Hester Peirce, a commissioner of the U.S. Securities and Exchange Commission (SEC), has issued her opinion on the recent attempts of the institution to change the definition of “exchange” under the Exchange Act Rule. According to Peirce, the institution is now expanding its reach to solve “problems that do not exist,” stifling innovation in the process.
SEC Commissioner Hester Peirce Issues Dissenting Opinion
U.S. SEC Commissioner Hester Peirce, also known in cryptocurrency circles as “crypto mom,” has written a letter blasting the recent decision of the Commission to amend the definition of “exchange” under the Exchange Act Rule. Peirce states that instead of bolstering innovation, this decision will render it “kaput,” bringing even more confusion to cryptocurrency circles in the U.S.
Peirce argued that, compared with the 90’s SEC that acted in a different way, today’s SEC uses the rulemaking process as a threat. She commented:
Today’s Commission tells entrepreneurs trying to do new things in our markets to come in and register. When entrepreneurs find they cannot, the Commission dismisses the possibility of making practical adjustments to our registration framework to help entrepreneurs register, and instead rewards their good faith with an enforcement action.
Two U.S.-based crypto exchanges — Kraken, which already settled a case with the institution, and Coinbase, which has received a Wells notice — have complained about this course of action on the part of the SEC.
Peirce also addressed the lack of details when it comes to the applicability of these new standards to defi structures, commenting that the norm does not even consider if compliance for these platforms would be possible.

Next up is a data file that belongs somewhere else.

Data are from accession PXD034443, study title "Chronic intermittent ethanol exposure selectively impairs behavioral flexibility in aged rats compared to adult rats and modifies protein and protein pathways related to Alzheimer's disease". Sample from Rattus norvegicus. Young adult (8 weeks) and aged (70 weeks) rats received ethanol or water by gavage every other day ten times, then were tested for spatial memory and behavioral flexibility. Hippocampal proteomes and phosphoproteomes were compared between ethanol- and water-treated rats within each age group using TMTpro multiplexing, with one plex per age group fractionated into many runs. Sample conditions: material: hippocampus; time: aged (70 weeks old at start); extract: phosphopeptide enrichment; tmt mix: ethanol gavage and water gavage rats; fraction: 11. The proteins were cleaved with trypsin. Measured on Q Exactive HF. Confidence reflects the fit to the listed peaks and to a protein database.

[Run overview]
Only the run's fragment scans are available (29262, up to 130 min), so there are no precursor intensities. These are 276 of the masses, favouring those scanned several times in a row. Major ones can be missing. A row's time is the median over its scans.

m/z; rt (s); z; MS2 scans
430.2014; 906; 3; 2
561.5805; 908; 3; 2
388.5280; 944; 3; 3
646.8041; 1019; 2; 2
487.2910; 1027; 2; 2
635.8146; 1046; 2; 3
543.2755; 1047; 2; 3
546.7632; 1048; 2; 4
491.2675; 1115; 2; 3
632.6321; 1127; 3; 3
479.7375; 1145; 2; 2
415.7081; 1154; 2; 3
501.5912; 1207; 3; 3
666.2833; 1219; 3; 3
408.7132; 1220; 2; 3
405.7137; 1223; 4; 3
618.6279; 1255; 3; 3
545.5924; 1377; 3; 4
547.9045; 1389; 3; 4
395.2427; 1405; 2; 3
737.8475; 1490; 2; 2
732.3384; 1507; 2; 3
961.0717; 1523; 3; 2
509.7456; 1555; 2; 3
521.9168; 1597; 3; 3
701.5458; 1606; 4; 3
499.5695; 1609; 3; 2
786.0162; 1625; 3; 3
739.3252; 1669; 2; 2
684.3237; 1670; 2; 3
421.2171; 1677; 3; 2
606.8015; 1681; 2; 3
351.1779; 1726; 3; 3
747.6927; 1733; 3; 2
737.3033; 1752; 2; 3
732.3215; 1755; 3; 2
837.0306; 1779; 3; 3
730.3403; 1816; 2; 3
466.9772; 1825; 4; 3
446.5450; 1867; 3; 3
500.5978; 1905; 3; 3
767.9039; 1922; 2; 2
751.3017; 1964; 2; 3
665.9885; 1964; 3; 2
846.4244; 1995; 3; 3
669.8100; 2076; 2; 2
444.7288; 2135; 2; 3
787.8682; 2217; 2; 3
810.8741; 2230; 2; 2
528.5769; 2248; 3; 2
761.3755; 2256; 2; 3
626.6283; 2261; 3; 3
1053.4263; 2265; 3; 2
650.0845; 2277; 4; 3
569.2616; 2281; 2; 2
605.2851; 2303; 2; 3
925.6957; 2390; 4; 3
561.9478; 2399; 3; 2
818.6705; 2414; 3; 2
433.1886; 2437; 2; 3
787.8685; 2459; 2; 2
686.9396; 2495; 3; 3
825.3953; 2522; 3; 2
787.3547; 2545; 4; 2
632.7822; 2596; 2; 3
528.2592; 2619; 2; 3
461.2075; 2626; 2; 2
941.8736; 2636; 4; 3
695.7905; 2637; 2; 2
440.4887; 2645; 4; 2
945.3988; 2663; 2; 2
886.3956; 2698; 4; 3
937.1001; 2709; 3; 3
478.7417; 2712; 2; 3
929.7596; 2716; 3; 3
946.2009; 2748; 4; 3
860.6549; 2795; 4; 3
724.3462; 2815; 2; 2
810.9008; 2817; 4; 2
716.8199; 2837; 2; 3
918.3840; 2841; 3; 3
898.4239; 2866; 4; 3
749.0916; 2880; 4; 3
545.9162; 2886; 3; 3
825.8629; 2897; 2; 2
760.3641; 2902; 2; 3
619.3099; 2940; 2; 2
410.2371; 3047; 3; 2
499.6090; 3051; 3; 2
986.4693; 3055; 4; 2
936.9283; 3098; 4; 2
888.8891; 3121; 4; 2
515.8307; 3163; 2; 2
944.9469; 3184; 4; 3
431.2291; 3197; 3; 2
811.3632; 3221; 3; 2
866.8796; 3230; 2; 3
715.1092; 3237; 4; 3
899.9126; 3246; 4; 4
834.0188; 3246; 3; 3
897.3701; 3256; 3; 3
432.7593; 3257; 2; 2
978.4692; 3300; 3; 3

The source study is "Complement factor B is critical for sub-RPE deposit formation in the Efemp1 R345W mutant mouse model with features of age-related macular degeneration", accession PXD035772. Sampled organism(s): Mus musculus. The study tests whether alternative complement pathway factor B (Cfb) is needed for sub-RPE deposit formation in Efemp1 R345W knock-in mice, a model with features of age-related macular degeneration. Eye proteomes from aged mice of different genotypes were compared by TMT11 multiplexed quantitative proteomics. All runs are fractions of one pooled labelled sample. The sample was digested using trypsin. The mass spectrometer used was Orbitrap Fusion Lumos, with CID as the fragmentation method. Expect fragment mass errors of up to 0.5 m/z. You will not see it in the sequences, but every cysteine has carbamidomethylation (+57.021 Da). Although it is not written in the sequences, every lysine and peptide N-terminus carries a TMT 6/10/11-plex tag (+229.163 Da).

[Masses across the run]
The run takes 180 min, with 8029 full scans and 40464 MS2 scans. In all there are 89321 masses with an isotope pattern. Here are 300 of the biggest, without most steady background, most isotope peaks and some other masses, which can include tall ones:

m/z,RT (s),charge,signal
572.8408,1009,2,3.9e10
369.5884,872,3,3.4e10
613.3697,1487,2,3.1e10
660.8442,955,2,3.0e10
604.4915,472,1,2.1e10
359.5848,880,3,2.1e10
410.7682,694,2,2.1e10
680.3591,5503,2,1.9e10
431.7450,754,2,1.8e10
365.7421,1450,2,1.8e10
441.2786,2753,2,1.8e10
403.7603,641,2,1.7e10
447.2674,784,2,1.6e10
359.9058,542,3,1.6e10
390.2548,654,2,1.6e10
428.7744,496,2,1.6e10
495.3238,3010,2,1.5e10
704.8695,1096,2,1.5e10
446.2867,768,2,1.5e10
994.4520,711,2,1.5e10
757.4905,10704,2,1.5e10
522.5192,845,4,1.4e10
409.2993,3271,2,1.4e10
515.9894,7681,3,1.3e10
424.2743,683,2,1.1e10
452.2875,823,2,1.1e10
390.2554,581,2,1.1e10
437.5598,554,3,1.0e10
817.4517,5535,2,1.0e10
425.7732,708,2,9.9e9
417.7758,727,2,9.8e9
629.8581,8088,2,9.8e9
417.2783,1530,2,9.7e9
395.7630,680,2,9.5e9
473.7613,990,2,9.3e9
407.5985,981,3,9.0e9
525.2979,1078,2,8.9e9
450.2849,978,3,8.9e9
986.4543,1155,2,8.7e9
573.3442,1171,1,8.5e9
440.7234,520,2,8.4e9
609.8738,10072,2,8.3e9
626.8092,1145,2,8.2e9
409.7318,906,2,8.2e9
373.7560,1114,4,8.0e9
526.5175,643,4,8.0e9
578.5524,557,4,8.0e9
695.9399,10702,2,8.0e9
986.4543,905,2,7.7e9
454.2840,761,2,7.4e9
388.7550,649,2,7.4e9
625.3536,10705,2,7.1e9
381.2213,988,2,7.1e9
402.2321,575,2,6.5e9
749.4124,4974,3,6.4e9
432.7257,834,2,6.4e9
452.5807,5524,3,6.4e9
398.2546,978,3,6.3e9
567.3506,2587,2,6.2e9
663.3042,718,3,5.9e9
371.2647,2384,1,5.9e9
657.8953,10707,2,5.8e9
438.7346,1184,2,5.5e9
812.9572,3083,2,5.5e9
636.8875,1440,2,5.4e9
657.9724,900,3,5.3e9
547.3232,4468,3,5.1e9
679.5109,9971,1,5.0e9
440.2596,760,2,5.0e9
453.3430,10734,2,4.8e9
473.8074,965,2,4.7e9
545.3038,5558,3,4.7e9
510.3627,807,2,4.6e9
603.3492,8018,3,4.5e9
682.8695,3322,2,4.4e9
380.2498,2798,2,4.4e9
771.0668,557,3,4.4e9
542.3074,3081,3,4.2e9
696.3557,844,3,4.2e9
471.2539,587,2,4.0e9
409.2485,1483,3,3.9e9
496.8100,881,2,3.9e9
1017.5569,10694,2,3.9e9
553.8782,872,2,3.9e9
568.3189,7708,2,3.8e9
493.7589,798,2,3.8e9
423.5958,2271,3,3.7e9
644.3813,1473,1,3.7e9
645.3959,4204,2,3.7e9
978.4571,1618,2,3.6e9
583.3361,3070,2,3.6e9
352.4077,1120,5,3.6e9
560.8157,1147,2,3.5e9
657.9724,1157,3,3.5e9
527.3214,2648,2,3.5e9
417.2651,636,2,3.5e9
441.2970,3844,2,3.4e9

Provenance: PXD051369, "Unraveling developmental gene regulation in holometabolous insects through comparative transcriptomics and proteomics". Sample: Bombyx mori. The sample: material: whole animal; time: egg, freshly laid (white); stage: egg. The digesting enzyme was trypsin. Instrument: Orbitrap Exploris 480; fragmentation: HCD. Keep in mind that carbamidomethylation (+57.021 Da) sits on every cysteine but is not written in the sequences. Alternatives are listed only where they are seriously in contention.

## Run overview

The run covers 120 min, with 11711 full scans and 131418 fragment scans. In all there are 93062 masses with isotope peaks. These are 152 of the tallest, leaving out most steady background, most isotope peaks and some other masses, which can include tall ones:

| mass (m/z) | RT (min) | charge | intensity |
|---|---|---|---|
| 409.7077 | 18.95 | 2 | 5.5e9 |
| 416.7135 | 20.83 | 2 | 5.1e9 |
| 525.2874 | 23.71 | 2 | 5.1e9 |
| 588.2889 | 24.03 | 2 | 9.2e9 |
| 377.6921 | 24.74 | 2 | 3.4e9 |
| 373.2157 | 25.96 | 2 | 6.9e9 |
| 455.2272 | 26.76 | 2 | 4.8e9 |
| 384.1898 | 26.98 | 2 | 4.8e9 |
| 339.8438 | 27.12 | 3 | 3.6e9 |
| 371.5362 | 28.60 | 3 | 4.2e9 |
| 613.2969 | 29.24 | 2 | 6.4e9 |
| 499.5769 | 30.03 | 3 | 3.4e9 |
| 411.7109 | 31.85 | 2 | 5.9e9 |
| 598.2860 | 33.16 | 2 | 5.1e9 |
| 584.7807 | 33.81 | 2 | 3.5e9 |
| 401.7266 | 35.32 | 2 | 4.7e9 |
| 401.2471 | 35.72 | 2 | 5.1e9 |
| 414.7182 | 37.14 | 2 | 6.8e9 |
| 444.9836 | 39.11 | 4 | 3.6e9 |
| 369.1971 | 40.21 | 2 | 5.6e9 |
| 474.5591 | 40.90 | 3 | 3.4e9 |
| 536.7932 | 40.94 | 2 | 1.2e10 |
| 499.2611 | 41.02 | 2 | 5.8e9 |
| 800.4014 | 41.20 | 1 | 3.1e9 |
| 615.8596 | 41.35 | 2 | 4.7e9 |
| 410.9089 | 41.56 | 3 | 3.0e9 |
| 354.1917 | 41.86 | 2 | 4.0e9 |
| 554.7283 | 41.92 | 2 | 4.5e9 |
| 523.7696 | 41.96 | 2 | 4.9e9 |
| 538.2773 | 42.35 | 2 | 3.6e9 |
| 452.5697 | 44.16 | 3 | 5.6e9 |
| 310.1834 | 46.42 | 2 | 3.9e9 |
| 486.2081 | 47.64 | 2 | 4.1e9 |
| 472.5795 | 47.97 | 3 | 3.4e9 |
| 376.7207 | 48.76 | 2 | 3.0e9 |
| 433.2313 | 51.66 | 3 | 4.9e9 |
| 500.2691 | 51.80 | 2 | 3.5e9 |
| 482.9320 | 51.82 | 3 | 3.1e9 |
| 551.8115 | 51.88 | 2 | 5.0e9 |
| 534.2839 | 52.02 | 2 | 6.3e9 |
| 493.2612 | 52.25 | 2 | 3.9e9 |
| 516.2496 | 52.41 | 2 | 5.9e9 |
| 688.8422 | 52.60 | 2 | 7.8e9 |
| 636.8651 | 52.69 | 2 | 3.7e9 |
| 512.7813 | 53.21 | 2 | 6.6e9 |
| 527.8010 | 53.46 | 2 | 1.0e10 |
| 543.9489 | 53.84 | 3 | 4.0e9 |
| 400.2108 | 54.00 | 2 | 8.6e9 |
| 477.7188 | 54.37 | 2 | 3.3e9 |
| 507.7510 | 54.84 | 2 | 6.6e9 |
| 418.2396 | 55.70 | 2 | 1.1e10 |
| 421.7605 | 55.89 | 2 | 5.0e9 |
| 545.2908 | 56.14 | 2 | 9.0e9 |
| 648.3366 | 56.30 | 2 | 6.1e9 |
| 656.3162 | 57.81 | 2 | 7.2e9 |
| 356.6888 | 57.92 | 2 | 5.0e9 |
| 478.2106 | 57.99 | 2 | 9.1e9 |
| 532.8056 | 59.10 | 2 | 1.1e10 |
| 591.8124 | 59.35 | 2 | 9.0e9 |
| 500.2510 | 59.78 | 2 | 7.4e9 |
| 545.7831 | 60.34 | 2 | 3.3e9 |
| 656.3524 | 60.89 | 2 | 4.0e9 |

The cause of this dissent lies in the introduction of supplemental information to the definition of “exchange” in the Exchange Act Rule, directed to clarify which cryptocurrency structures fall under the umbrella of the agency.
While the amendment targets defi platforms and how can they be regulated under this new proposal, SEC Chair Gary Gensler clarified that many of these platforms are already covered by existing rules. He stated:
Make no mistake: many crypto trading platforms already come under the current definition of an exchange and thus have an existing duty to comply with the securities laws. Investors in the crypto markets must receive the same time-tested protections that the securities laws provide in all other markets.
Commenters will have a period of 30 days to issue their ideas and doubts to the institution, which will be discussed and potentially applied to the amendment.
What do you think about Hester Peirce’s stance on the amendment of the “exchange” definition? Tell us in the comments section below